12/23/2012, Opua, NZ
T'was the day before Christmas and all through the bay
not a critter was stirring, nor making hay
The yachts were nestled all snug on their moorings
while rain pelted down and sailors still snoring
The forecast called for merely a gale
Would anyone in their right mind want to sail?
I sprang from my bed at half past seven
To teach sailing in remnants leftover from cyclone evan
When what to my wondering eyes should appear?
But two students decked fully out in boots and raingear
Emry and Oslo beamed and were ready
in spite of the weather that hung o'er the jetty
So off we set with a reef in the main
the jib no more than a kerchief came
we tacked and we gybed all through the day
dodging and weaving the yachts in the bay
our 20-foot Tiri screamed right along
and we wondered what might possibly go wrong
When all of a sudden I heard such a clatter
That I sprang from my seat to see what was the matter
The rain needled down on the backs of our jackets
And the wind in the rigging made quite a racket
The little yacht healed and the helm was hard over
45 knots ...and not a not lower
I let go the main sheet in a mighty big hurry
As the gods unleashed their full furry
Emry and Oslo looked quite concerned
But I reminded them of all they had learned
So we sailed on that day in the absence of others
And they passed their course with all flying colors
12/15/2012, Waitangi, Bay of Islands, NZ
12/09/2012, Opua, NZ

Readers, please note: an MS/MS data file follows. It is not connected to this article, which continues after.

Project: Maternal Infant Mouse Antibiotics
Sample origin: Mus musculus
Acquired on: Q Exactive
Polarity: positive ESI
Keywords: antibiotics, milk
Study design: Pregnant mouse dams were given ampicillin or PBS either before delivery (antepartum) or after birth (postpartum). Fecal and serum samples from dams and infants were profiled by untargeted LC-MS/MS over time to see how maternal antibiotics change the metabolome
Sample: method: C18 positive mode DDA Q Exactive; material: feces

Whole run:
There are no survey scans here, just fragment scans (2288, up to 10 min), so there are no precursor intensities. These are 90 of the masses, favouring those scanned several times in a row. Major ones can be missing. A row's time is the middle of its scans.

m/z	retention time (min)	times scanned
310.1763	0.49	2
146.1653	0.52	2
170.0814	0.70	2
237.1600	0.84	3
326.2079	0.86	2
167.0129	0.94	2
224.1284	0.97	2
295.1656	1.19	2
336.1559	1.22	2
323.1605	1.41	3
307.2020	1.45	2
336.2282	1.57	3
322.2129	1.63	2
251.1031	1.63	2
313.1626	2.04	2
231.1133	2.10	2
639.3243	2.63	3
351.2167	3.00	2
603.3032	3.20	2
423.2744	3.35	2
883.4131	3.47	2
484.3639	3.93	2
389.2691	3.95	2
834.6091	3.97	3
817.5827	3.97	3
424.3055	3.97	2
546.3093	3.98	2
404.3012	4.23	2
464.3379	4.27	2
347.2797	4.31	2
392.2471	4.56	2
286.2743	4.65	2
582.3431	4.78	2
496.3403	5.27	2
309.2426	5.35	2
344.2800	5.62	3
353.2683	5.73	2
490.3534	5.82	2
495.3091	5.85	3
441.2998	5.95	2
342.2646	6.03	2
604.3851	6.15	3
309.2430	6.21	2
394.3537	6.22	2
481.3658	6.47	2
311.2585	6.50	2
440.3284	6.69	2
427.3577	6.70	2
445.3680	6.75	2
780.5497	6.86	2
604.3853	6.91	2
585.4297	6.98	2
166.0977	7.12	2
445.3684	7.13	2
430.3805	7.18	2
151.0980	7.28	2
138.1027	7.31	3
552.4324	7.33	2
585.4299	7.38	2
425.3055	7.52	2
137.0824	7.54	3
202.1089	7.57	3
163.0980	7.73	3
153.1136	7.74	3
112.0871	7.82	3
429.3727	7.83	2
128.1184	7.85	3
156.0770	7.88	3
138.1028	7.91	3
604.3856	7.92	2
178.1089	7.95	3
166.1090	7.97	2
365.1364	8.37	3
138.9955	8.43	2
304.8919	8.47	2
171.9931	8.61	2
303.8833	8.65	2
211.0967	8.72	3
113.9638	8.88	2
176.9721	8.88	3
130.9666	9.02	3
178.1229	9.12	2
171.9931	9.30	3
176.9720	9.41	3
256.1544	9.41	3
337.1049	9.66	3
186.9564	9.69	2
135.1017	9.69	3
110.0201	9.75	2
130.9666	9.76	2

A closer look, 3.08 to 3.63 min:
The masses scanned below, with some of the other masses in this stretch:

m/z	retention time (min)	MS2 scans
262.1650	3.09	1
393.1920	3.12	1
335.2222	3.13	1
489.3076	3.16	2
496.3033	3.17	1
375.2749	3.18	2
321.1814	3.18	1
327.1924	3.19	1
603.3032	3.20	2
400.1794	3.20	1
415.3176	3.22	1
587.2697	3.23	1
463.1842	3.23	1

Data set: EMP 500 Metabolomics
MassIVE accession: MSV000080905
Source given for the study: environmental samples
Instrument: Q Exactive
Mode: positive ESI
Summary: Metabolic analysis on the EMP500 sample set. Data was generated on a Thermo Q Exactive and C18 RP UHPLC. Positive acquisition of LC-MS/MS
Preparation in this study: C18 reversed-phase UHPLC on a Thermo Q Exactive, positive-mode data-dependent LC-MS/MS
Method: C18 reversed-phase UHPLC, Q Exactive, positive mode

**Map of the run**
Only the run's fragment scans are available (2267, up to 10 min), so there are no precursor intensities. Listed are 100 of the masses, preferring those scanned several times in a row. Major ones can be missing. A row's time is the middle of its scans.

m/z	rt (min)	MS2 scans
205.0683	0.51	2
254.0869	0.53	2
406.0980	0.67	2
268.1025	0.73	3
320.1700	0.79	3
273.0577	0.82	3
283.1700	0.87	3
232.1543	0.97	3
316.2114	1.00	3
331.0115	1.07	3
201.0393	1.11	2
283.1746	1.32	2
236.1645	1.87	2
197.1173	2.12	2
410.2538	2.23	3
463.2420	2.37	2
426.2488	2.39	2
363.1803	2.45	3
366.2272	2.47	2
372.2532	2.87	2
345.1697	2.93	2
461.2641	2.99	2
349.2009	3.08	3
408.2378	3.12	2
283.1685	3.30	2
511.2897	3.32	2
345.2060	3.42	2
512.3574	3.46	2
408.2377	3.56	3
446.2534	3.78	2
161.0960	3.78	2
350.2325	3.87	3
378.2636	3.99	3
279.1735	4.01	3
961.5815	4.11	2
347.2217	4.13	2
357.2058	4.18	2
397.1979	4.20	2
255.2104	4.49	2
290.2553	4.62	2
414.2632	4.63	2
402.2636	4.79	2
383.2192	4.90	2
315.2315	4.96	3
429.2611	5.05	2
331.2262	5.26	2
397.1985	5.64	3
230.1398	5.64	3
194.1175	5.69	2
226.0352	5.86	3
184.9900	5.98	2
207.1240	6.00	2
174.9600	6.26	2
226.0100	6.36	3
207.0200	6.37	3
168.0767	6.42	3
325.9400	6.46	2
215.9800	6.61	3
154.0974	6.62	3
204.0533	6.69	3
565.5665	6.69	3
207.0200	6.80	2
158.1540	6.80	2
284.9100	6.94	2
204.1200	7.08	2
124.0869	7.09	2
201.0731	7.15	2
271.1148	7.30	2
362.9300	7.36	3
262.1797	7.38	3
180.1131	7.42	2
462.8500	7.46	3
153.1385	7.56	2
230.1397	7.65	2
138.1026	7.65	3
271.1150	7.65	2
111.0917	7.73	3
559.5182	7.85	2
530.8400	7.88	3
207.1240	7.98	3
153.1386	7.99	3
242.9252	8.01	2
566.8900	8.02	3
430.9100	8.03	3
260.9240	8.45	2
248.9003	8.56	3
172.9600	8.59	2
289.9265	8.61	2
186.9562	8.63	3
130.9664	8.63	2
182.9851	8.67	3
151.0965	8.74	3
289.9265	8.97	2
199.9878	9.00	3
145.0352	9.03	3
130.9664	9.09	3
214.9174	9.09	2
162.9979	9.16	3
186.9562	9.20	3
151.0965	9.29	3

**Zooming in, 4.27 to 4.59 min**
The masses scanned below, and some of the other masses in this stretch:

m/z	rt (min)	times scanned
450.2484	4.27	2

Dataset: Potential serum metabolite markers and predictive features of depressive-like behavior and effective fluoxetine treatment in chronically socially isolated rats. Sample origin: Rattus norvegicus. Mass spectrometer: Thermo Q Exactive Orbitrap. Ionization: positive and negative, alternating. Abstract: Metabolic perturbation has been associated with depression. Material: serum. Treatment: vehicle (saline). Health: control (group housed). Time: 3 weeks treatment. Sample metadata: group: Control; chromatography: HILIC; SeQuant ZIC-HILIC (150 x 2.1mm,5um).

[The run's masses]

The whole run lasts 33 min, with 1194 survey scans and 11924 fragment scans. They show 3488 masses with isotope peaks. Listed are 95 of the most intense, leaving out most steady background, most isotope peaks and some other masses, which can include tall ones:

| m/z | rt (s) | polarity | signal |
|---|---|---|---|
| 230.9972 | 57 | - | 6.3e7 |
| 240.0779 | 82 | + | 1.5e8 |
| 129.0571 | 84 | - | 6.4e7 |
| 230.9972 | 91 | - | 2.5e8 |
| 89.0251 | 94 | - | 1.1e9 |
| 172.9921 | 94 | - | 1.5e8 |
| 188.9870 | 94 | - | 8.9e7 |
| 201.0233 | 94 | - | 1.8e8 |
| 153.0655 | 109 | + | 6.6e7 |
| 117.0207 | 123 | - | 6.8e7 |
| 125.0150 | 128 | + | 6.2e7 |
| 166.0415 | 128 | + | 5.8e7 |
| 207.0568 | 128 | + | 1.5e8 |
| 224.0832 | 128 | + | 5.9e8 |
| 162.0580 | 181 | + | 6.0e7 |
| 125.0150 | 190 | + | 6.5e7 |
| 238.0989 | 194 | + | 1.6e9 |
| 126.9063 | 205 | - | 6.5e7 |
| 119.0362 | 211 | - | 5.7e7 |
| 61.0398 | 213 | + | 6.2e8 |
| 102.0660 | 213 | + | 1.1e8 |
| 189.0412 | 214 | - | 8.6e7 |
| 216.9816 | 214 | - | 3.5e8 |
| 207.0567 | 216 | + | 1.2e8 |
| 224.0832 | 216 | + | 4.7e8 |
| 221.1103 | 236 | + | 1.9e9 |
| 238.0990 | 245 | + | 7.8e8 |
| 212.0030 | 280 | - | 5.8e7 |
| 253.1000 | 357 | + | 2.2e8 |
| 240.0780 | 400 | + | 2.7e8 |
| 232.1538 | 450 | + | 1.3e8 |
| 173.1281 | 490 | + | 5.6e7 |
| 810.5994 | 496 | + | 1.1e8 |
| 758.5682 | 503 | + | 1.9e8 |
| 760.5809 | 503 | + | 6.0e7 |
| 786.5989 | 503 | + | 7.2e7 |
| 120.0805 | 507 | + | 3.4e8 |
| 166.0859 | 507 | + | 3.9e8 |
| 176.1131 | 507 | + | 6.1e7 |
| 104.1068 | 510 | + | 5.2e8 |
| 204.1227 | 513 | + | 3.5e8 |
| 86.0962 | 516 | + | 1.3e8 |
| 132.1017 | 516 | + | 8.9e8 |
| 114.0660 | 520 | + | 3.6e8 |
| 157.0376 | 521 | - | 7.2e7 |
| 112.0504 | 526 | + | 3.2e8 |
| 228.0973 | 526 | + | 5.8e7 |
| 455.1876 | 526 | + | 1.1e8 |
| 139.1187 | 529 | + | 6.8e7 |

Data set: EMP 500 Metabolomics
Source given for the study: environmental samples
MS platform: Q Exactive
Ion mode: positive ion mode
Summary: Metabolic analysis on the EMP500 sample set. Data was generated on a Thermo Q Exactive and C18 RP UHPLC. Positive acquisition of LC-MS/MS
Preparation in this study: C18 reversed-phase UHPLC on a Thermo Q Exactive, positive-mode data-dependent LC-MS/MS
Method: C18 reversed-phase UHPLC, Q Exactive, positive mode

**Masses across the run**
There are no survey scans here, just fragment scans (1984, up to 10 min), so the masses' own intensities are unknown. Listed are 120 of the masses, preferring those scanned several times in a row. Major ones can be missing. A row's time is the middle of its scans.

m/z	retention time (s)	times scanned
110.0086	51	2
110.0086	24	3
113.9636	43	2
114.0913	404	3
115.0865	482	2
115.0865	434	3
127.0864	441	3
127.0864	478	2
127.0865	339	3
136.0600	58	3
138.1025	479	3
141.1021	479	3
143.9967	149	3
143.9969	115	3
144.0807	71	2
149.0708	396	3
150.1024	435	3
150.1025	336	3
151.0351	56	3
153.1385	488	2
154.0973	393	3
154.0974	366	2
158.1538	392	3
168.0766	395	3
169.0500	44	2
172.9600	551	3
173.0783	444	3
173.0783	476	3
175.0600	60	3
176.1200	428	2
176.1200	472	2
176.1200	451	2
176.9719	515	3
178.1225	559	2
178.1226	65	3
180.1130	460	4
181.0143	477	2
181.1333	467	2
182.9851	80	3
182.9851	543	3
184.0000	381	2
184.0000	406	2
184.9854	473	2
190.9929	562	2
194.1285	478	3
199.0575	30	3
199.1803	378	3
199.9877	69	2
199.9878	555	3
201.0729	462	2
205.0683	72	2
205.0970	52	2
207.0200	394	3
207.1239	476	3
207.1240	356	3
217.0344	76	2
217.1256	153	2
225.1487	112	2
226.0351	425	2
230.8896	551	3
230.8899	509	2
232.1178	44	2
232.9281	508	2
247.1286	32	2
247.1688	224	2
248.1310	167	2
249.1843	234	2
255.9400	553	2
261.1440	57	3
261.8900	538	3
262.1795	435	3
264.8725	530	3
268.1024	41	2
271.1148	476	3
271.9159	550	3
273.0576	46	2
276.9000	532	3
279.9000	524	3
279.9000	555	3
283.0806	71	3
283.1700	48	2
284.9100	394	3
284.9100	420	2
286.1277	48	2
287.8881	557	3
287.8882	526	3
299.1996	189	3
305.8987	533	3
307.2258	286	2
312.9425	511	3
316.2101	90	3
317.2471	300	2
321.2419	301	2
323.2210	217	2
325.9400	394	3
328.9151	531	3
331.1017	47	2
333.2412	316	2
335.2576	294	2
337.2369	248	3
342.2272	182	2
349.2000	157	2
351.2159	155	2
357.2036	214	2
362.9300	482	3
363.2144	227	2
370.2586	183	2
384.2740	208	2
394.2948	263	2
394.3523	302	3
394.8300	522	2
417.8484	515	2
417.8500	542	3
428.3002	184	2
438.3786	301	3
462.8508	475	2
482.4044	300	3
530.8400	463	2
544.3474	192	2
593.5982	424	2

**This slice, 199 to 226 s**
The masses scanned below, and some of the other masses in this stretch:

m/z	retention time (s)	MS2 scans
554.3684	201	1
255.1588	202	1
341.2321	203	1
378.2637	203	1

The sky was clear and the sun was beaming in a beautiful morning. We (I) awoke and rolled out of bed today with anticipation. Today was to be our first day of employment in New Zealand. Without trying, Laurence and I had somehow been offered jobs as sailing instructors and could think of no reason to say no. So we packed our lunch and drove the dinghy over to the sailing school, eager to meet our assigned students. We would each be taking a pair of adults out for two days of instruction aboard a couple of twenty foot sloops. With any success, we'd then turn the new sailors loose for 3-days of cruising in the Bay of Islands - alone. Laurence chose her boat and met here students - a French woman and her Australian boyfriend whose last name is coincidently Blakely. My students were a Scotsman and his English partner, Michelle, both now living in Wellington NZ. We each spent about an hour going over boat systems and safety equipment then kicked the dock to begin our lessons. The school concept is to put students at the helm right away and basically just coach them through everything - starting from scratch. It's mostly hands on from the get-go for them. But with terminology, sail handling, points of sail, tacking, jibing, reefing, anchoring, motoring and docking, we have our hands full. Luckily, we had eager and able students. The day flew by and we actually got paid to teach and sail for 7 hours in one of the most scenic and maritime rich environments on the planet. Cool! We'll see how tomorrow goes, but it's good to be at least making a little cash to supplement the cruising kitty. We're definitely getting our sailing in - racing Solings Friday, then Opti's yesterday and Davidson's today. I told my students today "this is like heaven to me." Now we've just gotta figure out a way to get some sailing in on Radiance soon.